While being treated for the gunshot wound learned that his brother was killed by Israeli soldiers. “He was not a terrorist, but a beautiful father of two children,” Awwad says. “He was not just my brother, he was my best friend. He was not a criminal. A soldier killed him at a check point. And I have to live with that.
“When this happened to me I lost the taste of my life. The easiest thing is to take revenge. This is the first thing you think about. I could kill an Israeli soldier, it might be the same one. Or an Israeli. But how many? If it is about revenge then it is about punishment, and if it is about punishment it is about justice. But what is justice?...
When we become strong enough we can create justice, not by killing others but by the moral actions that we do, and that is the best revenge. Because when we speak the truth without hatred, without anger, then maybe peace can start.”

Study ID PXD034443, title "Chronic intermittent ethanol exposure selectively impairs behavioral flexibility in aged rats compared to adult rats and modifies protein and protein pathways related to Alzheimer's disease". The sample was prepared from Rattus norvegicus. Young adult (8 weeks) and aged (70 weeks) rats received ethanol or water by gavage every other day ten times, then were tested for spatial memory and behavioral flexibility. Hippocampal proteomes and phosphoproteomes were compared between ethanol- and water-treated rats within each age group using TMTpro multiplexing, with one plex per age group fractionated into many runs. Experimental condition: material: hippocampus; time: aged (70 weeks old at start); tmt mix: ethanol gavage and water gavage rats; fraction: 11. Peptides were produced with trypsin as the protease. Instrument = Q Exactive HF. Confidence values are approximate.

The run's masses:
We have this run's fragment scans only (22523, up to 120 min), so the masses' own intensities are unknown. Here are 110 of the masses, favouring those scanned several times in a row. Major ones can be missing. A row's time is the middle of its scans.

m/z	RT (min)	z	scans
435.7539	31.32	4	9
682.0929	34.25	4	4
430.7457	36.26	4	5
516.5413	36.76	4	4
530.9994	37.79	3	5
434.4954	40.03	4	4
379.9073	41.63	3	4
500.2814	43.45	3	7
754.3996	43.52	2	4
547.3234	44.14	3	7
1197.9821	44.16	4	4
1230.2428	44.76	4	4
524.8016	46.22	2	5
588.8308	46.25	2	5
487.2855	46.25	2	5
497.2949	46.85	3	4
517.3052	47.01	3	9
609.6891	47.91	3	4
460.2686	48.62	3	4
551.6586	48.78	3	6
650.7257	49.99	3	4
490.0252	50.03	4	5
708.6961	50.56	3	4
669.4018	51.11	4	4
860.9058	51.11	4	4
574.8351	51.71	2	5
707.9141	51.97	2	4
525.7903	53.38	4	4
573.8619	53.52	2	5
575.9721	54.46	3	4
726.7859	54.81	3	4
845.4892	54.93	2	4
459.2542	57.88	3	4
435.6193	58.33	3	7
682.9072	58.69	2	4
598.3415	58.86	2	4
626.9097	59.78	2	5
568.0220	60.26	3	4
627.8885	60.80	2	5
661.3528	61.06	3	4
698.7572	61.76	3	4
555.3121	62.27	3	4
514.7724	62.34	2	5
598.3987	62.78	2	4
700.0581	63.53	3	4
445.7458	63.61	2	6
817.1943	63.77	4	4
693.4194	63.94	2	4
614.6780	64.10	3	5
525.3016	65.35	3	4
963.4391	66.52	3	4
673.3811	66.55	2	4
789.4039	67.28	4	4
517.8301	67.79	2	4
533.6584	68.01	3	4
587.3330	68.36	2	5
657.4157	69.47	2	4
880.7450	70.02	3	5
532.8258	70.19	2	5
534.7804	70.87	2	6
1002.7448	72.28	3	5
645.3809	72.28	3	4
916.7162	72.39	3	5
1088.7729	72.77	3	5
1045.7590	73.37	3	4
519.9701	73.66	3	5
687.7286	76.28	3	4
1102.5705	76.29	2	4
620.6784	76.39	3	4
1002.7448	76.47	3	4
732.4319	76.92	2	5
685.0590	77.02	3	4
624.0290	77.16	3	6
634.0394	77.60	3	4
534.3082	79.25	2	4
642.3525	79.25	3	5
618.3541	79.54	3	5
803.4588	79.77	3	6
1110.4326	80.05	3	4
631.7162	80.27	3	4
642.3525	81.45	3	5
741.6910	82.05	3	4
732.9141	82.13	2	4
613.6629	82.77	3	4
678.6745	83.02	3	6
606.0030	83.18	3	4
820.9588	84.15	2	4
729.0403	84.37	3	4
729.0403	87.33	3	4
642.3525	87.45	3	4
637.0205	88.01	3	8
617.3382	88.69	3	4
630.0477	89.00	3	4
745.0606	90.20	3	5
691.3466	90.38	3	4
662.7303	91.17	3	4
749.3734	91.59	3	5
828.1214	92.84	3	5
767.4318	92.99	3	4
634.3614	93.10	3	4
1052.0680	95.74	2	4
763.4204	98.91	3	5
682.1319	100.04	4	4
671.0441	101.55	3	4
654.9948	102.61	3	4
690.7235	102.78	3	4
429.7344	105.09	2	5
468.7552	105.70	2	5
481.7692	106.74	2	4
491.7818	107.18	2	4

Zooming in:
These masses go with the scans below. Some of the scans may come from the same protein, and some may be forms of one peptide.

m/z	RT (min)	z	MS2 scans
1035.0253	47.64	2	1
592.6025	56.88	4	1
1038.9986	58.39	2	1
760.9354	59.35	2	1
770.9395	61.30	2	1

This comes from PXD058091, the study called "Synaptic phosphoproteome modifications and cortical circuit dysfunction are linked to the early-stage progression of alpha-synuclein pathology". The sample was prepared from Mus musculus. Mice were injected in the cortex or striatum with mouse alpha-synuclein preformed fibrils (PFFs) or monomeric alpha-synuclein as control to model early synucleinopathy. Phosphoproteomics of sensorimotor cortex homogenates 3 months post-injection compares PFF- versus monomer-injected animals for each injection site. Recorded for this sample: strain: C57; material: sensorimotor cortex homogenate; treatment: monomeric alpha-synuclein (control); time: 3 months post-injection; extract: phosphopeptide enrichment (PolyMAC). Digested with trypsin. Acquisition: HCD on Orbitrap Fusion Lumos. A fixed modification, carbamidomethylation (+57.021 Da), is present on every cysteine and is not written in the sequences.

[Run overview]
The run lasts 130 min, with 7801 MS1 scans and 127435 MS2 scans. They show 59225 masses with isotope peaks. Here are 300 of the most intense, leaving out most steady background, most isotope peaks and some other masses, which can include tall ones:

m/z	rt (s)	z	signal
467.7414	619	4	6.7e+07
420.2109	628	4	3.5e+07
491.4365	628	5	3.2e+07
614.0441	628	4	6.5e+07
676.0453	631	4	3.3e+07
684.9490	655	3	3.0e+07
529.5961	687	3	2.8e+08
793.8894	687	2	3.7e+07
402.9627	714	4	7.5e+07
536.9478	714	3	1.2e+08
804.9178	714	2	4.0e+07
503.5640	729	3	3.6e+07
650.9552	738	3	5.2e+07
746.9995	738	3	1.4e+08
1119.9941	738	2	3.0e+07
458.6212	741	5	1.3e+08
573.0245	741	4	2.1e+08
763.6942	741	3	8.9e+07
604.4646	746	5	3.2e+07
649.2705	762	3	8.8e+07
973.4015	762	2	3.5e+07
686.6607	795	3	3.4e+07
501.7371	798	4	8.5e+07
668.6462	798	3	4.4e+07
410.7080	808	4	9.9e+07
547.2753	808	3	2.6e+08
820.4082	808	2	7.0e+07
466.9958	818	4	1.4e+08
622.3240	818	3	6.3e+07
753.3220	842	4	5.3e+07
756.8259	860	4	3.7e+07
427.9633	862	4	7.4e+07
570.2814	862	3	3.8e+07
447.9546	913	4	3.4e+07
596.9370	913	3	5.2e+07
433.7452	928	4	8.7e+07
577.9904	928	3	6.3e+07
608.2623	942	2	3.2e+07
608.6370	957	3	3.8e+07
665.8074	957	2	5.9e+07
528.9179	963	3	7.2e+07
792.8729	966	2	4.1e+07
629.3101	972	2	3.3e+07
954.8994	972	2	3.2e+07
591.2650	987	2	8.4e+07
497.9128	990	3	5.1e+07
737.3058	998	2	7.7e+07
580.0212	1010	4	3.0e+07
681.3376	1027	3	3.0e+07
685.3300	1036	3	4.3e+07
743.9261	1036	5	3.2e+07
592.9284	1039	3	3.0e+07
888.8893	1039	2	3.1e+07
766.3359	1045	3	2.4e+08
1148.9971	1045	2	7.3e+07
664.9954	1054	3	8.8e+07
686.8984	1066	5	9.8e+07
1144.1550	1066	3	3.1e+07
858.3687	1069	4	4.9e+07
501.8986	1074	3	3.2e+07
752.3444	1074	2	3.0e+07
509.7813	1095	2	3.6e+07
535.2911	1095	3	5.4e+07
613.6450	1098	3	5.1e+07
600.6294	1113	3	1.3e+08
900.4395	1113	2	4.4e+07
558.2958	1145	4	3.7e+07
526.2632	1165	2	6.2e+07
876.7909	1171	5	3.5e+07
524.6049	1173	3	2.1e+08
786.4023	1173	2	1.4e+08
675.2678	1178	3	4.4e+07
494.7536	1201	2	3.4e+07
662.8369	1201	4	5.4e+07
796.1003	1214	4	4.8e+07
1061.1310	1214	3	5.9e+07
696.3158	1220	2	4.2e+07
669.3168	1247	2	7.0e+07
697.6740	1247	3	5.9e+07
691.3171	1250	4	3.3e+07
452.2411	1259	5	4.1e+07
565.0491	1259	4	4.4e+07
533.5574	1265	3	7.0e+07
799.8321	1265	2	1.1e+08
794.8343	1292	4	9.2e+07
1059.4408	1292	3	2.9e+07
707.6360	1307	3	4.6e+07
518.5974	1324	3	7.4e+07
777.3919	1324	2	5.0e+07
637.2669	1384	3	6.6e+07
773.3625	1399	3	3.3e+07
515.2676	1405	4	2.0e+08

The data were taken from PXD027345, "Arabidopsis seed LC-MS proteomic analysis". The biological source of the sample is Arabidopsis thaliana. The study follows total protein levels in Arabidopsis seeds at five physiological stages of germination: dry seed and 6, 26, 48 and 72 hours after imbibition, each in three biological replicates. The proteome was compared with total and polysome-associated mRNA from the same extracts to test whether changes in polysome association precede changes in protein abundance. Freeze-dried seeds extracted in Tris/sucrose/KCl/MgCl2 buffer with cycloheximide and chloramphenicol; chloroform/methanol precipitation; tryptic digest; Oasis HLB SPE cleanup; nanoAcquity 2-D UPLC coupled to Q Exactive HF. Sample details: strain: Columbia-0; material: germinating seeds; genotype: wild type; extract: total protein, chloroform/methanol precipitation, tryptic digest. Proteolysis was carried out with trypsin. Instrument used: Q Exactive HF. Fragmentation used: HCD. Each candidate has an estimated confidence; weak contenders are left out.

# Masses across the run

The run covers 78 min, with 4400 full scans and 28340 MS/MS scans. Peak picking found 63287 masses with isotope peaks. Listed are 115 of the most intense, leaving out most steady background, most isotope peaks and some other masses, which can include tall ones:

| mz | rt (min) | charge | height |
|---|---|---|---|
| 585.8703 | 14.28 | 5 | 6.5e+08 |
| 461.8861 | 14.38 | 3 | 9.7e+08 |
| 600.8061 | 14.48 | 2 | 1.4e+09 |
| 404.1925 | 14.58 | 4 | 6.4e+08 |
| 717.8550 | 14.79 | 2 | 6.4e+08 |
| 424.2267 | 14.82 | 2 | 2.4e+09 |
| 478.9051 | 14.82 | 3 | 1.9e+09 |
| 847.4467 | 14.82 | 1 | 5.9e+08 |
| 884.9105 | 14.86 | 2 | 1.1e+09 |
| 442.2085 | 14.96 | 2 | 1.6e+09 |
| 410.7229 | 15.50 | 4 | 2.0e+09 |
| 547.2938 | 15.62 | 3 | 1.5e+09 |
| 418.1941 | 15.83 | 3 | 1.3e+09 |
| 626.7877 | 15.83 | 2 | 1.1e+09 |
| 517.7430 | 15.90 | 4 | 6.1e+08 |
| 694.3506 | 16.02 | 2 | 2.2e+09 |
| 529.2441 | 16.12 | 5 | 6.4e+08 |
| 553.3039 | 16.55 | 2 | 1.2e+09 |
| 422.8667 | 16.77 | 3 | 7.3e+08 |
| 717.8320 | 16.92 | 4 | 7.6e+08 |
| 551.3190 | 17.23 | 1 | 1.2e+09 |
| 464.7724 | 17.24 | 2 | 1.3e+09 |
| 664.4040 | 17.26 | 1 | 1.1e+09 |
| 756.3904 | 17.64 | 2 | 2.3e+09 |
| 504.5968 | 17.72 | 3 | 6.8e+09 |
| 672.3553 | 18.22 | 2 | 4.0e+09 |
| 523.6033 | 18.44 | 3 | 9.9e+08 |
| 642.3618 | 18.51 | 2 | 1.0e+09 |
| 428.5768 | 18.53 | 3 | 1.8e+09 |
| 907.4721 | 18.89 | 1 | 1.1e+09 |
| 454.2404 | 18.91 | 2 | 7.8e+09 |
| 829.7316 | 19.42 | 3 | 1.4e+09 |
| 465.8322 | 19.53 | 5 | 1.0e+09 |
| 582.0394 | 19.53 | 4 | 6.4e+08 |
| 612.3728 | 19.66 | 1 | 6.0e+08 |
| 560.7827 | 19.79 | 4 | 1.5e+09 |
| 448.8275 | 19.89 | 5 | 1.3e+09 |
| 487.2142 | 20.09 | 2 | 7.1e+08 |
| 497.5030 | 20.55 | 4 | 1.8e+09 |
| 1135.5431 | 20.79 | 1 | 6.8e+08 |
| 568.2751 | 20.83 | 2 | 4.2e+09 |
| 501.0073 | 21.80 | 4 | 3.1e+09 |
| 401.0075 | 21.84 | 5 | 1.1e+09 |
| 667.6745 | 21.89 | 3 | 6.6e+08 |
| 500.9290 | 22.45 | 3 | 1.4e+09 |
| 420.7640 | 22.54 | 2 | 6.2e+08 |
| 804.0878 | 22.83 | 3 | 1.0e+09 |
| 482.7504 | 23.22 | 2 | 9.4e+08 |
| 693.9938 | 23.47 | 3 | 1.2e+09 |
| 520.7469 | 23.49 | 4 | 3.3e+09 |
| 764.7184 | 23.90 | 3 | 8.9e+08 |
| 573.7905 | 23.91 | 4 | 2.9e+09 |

A Palestinian peace activist and Jewish rabbi and settler brought powerful personal stories of awakening and reconciliation to a forum, “Painful Hope: Understanding, Transformation, and Non-violence,” at the U.S. Capitol on October 11, 2016. The forum, hosted by the Global Peace Foundation USA in partnership with the Sustained Dialogue Institute, Roots, Friends of Taghyeer Movement, Oakbrook Church, Churches Middle East Peace, and Church Women United, highlighted two important grassroots initiatives that are working to build trust and engagement between the separated communities.
Read full forum report here.